In court Thursday, Paetow’s attorney seemingly suggested to the judge that his client had already suffered to some extent because of the media coverage of the arrest.

“I know the charges are serious,” he said, “but for whatever reason, whatever reason, this case has unbelievable notoriety by way of at least the Sun Herald,” and included coverage on the front page of the newspaper.

Pisarich also assured the judge that Paetow would not violate the no-contact order and would stay away from Teater at all costs.

Despite all of Pisarich’s remarks, neither he nor Paetow provided any explanation for the crimes.

Teater said she is pleased the arrest was made and some type of judicial action was taken, but said more could be done in cases like this in the future.

“I believe that we should hold police officers to a different level of accountability when they make threats, commit domestic violence or other offenses,” Teater said. “They have a unique ability compared to the average citizen to take a person’s rights and liberties away.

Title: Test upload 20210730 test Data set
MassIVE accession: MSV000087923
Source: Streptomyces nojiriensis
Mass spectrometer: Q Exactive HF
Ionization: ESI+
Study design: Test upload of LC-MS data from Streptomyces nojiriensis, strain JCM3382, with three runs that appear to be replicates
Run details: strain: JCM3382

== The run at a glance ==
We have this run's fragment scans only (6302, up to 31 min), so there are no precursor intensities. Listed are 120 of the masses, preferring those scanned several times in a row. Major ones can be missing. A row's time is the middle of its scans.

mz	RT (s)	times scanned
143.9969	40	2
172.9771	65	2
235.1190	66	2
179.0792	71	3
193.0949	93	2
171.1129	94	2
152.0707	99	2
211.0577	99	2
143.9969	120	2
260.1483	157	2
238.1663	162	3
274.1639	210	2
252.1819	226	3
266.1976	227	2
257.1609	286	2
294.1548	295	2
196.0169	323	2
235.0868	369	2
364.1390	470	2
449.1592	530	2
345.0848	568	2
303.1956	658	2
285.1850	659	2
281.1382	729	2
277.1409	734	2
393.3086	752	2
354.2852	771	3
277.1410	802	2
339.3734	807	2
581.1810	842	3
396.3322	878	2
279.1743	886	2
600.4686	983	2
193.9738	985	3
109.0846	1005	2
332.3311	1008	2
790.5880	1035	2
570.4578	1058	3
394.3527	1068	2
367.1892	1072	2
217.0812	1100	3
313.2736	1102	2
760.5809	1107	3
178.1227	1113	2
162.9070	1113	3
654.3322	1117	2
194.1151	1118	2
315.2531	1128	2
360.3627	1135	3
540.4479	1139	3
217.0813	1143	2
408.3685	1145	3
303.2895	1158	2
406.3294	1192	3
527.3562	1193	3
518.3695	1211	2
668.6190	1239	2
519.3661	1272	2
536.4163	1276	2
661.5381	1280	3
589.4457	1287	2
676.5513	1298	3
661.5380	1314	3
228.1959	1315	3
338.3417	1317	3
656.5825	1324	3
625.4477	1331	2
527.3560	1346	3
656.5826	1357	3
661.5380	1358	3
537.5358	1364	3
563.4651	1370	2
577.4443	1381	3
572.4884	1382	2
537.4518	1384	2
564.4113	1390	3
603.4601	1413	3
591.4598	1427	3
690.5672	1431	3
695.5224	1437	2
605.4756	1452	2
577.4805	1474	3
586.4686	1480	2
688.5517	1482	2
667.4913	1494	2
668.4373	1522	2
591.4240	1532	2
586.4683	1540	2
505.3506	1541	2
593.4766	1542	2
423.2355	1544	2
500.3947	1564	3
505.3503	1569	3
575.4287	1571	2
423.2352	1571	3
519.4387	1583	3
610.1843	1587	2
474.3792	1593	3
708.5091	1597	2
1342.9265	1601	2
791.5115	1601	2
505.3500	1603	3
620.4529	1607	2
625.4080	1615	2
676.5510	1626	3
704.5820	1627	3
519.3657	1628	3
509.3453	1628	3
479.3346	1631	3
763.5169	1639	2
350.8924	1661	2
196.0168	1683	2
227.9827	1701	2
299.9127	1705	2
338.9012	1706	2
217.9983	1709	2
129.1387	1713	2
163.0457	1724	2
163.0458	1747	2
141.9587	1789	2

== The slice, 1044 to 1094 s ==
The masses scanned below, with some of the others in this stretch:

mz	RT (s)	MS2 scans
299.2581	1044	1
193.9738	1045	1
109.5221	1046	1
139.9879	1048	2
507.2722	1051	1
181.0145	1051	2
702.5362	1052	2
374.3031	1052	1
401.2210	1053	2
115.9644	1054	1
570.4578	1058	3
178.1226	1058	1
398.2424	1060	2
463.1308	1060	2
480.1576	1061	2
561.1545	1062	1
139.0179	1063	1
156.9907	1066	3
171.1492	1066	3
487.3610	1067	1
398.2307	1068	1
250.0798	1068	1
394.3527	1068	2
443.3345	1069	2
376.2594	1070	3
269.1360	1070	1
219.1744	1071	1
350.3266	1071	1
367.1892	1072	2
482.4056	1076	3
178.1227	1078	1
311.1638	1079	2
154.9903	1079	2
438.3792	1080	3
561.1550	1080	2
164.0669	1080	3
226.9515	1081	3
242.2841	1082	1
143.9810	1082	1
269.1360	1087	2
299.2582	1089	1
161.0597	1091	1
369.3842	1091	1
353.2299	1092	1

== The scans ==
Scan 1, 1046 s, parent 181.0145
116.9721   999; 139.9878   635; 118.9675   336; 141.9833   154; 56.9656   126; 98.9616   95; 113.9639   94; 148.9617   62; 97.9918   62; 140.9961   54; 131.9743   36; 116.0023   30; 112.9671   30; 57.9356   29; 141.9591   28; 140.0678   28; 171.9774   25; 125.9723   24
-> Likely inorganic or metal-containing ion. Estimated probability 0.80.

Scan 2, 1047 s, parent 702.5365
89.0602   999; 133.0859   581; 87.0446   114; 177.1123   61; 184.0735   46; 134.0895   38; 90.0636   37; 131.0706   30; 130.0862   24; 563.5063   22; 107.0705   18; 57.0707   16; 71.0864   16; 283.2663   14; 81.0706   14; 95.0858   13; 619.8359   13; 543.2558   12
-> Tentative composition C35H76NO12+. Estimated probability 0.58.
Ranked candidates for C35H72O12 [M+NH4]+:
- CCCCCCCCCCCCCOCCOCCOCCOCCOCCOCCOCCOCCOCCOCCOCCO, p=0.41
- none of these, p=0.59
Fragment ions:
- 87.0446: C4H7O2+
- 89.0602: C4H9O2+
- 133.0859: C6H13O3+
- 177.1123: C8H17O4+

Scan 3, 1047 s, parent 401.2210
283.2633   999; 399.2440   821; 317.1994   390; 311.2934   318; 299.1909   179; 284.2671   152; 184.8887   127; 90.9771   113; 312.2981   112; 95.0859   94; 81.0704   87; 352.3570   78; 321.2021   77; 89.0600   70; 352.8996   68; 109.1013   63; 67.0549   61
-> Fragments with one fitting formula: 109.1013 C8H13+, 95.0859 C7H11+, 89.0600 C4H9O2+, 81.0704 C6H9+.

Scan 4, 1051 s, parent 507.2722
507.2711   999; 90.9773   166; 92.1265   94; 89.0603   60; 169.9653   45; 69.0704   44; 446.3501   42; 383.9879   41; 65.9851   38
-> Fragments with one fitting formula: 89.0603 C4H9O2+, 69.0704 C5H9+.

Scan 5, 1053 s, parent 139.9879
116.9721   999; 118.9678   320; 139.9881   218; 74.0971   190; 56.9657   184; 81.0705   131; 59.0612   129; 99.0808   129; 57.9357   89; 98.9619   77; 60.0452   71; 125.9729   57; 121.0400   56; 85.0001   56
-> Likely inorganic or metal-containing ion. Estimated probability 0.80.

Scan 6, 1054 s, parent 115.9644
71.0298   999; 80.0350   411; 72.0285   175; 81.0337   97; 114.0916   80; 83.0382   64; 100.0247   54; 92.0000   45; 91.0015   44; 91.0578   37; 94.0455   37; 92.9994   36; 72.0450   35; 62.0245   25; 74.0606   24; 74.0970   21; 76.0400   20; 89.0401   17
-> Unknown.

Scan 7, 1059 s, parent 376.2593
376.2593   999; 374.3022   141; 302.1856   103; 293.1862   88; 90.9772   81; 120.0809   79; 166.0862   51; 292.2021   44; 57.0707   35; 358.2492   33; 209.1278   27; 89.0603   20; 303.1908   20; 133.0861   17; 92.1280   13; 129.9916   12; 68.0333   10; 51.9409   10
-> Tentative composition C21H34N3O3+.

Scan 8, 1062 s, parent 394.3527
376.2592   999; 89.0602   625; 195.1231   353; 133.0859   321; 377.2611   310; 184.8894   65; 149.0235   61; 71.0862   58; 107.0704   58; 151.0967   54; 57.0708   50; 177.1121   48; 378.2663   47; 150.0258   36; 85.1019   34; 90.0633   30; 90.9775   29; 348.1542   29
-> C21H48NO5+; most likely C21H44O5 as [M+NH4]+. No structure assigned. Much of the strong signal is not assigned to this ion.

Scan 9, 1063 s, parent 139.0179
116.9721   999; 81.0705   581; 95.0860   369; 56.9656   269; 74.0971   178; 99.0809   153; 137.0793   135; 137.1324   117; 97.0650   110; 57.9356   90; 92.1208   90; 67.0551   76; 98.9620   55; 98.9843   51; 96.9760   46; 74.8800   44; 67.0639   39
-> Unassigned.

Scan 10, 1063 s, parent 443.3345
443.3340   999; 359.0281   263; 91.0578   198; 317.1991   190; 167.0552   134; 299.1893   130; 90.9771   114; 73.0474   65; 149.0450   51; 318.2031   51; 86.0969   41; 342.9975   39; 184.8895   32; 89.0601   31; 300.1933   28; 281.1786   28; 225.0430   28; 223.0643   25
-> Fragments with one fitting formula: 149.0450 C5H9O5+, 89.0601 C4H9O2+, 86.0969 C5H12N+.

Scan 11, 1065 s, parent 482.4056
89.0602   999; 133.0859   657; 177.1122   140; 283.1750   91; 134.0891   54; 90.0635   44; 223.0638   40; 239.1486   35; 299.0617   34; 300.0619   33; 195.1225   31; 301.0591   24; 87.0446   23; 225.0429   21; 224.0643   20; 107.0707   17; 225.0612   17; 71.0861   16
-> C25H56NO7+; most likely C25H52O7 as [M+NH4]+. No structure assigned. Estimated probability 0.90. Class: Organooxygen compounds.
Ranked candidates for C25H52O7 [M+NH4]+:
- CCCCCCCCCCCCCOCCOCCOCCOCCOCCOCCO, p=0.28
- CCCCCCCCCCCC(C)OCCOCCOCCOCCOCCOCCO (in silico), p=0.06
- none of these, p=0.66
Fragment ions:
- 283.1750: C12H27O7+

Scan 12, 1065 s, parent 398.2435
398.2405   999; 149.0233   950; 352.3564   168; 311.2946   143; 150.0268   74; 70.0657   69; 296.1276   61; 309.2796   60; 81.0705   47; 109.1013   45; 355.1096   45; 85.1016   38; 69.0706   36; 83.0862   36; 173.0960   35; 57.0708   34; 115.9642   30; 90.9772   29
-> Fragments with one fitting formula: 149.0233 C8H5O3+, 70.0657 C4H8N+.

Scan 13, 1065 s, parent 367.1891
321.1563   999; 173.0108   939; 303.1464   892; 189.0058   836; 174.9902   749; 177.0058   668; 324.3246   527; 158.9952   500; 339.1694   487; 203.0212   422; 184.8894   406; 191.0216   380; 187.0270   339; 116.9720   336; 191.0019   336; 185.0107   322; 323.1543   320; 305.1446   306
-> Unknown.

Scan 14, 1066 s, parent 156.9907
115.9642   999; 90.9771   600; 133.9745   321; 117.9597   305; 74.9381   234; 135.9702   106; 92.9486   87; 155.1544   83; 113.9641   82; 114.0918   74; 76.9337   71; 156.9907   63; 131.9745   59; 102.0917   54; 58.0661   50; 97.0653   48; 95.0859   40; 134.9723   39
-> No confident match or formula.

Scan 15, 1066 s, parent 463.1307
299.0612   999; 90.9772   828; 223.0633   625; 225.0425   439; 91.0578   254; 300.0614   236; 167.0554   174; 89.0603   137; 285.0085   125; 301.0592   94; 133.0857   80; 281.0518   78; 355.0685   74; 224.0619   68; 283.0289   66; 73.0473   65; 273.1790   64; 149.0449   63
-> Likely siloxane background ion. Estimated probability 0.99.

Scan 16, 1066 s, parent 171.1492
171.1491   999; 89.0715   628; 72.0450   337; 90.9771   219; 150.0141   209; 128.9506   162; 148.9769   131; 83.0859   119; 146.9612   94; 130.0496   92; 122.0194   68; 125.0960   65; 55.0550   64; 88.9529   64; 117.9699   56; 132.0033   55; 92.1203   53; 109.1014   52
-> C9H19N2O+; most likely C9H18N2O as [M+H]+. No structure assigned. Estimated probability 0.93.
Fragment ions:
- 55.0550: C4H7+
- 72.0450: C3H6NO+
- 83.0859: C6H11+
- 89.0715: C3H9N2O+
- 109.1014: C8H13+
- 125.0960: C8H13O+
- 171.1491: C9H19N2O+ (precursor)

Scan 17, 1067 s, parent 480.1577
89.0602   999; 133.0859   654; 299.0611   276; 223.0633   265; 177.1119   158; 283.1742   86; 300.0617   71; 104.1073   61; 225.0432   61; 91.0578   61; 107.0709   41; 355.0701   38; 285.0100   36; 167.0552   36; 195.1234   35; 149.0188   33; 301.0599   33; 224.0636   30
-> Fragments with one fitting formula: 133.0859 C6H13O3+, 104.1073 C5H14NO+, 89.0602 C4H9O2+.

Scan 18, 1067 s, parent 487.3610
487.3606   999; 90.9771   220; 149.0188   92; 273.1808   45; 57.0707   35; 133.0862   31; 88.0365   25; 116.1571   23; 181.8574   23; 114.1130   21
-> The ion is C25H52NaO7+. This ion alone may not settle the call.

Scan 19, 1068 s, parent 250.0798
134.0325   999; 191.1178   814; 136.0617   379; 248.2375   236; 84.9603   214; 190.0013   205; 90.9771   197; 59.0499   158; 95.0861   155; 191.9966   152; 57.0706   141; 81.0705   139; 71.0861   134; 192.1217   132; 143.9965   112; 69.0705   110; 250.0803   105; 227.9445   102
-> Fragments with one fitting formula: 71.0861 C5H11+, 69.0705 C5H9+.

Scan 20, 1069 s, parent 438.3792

“Police officers who threaten others or commit domestic violence also have the ability to instill a different kind of fear in a victim because of their training. As a victim, you know they have a gun and they have training to use that weapon. They have access to your personal information. There is also the fear that other police officers or the courts may not intervene or will sweep it under the rug.”

Attorney Steven Eckert prosecuted the case.

This story was originally published March 14, 2022 7:50 AM.

Margaret Baker is an investigative reporter whose search for truth exposed corrupt sheriffs, a police chief and various jailers and led to the first prosecution of a federal hate crime for the murder of a transgendered person. She worked on the Sun Herald’s Pulitzer Prize-winning Hurricane Katrina team. When she pursues a big story, she is relentless.